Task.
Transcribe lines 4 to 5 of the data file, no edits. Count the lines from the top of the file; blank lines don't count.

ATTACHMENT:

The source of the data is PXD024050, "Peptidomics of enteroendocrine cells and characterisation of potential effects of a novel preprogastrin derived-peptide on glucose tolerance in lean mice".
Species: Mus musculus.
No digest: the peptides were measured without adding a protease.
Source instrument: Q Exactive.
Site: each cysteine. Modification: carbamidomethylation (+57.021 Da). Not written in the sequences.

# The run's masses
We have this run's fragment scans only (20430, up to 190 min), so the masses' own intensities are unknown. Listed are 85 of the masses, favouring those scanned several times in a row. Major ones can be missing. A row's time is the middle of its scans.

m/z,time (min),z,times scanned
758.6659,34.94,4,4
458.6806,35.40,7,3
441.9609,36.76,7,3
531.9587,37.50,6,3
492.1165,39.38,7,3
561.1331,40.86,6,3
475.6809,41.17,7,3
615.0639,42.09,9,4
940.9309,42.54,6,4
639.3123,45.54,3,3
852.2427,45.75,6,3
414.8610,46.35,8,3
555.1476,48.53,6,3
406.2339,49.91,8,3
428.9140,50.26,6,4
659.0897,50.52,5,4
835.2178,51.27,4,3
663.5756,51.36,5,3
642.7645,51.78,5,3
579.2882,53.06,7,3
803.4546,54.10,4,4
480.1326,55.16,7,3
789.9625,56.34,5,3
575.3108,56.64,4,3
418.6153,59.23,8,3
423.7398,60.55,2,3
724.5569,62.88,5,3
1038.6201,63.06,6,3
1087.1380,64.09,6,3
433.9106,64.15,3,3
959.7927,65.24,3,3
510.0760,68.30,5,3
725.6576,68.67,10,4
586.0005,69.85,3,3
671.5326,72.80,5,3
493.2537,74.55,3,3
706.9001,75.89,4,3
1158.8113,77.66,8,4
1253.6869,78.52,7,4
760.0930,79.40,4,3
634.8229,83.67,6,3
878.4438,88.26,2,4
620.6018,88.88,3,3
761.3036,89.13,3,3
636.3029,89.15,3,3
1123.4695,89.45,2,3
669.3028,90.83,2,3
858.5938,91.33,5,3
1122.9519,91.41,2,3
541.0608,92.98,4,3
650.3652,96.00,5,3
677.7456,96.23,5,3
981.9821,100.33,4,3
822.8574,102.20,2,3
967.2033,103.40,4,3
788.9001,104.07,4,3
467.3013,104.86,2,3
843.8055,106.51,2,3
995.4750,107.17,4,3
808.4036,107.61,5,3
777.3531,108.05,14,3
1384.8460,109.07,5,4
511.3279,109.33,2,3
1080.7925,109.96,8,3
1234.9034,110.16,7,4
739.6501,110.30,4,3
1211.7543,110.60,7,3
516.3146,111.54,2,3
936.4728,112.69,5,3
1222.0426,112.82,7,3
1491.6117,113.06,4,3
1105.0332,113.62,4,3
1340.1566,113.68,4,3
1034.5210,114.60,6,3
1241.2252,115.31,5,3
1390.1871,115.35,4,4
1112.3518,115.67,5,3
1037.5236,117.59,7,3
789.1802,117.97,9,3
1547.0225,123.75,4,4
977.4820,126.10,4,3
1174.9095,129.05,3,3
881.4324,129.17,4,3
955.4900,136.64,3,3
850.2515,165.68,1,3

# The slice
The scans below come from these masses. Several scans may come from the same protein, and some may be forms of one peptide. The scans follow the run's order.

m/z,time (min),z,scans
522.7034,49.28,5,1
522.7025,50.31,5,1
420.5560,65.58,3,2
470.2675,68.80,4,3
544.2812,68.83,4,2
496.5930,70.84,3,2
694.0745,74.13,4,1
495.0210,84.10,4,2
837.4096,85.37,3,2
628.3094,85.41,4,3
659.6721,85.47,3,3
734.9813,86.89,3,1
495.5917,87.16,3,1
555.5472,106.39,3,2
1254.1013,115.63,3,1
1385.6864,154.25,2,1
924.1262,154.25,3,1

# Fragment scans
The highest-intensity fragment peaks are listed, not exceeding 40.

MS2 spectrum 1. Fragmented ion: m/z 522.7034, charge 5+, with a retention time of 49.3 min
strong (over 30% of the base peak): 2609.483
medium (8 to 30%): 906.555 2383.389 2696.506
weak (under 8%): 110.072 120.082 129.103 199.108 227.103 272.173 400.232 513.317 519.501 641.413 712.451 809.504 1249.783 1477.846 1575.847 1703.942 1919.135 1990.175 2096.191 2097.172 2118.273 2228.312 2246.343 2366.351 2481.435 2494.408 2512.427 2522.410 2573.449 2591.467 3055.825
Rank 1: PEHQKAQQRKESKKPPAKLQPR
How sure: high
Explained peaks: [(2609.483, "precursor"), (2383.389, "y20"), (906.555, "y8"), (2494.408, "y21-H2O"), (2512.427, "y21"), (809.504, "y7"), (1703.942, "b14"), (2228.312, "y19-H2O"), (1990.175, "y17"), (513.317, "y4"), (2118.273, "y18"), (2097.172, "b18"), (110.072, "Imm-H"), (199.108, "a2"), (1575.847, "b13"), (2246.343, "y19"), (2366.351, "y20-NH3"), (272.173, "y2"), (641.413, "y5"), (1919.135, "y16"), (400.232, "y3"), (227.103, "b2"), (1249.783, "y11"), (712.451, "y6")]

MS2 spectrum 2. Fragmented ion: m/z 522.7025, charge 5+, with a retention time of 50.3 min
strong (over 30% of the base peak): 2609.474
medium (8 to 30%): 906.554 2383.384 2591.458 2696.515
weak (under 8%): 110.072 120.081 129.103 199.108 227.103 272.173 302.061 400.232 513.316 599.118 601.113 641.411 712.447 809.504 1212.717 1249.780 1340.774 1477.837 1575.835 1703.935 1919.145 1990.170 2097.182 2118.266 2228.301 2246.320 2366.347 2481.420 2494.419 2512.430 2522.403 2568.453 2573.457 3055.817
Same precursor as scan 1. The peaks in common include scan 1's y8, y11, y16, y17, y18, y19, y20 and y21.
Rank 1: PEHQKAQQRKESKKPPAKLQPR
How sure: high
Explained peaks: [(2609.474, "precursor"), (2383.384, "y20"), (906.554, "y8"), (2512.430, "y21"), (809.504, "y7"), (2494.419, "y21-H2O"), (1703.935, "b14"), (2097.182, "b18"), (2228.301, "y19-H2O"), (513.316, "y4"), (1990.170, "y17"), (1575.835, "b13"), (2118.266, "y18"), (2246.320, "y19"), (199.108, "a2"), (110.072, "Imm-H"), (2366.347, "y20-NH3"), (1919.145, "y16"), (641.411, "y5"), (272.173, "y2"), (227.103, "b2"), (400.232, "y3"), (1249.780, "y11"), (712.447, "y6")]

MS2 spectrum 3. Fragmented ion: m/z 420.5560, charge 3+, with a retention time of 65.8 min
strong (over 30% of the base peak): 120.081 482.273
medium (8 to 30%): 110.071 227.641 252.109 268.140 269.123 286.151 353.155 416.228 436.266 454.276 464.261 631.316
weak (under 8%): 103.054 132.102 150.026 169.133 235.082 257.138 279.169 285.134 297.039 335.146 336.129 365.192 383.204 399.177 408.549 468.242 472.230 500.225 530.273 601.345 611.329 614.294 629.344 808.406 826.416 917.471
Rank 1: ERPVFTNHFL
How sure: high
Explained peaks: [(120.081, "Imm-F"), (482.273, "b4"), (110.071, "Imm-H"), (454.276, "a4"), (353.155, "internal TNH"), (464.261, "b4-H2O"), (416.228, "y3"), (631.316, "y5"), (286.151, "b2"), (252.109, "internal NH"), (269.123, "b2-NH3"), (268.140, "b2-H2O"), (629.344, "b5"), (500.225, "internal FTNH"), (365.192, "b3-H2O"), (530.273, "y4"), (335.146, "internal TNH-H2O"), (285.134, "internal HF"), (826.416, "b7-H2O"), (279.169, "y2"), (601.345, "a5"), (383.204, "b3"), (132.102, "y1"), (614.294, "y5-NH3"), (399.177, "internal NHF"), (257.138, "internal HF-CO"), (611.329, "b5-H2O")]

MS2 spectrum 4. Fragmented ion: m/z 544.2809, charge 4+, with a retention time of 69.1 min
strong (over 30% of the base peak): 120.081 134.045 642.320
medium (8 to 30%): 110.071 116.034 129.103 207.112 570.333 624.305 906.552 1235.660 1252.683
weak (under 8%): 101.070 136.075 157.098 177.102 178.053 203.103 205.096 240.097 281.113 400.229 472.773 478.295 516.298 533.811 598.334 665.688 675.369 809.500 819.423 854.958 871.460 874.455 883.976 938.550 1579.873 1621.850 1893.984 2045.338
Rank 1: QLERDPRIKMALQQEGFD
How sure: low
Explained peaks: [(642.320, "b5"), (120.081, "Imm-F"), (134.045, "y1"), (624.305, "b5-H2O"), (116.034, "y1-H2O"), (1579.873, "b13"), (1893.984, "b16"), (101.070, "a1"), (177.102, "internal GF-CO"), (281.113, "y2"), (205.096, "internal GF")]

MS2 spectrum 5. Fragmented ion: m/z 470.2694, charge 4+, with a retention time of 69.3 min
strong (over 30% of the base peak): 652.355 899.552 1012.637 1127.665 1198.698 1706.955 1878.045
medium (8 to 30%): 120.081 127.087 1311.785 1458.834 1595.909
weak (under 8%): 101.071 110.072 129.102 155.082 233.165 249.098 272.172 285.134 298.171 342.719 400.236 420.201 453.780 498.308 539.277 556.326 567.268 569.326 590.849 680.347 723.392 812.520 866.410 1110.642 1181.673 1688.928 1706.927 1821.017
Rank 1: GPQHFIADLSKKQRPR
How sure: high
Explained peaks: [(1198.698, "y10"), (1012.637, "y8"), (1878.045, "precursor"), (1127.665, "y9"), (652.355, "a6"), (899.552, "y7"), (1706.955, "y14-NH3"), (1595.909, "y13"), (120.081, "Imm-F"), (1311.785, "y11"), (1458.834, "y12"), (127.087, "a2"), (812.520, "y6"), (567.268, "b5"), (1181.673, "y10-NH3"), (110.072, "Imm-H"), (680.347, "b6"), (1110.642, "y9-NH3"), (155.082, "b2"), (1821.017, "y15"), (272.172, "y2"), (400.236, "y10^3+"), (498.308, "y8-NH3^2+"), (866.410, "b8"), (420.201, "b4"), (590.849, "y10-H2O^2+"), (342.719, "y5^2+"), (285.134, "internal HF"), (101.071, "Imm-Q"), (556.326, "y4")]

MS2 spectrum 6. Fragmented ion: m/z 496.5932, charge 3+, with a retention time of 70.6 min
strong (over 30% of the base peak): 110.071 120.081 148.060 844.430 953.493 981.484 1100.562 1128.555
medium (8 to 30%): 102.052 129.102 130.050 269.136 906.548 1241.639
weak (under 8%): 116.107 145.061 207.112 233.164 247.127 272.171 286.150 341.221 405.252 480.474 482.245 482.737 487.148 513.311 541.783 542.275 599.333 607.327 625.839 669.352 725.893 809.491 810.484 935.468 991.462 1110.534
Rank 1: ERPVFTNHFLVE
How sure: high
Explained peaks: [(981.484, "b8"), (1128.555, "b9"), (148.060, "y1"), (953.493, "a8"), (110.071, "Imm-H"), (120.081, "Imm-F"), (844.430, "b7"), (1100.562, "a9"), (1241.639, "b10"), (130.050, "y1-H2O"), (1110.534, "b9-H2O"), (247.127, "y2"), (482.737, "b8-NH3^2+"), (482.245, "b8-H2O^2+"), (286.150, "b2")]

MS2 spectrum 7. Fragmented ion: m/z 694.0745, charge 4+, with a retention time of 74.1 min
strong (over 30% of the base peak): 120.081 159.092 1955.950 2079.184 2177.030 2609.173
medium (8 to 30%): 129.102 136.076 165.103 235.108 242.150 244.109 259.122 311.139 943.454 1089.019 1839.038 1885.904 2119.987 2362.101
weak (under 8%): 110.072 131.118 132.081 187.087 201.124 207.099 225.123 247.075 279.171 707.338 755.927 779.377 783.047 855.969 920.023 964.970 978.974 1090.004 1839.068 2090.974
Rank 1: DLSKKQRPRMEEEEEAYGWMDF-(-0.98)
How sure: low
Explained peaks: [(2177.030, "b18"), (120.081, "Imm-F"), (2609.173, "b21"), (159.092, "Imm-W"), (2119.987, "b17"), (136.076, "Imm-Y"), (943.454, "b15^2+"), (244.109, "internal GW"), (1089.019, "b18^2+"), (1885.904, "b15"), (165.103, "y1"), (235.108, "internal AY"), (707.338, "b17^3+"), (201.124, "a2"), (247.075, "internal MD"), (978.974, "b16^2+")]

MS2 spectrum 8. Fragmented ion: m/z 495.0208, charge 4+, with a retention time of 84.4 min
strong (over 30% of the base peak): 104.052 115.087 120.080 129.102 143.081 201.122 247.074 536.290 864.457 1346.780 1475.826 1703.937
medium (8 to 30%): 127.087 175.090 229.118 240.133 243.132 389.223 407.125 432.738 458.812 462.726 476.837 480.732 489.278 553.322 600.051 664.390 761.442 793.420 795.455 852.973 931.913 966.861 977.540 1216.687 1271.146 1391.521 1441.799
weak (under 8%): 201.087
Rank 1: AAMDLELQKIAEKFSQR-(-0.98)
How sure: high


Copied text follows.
Source instrument: Q Exactive.
Site: each cysteine. Modification: carbamidomethylation (+57.021 Da). Not written in the sequences.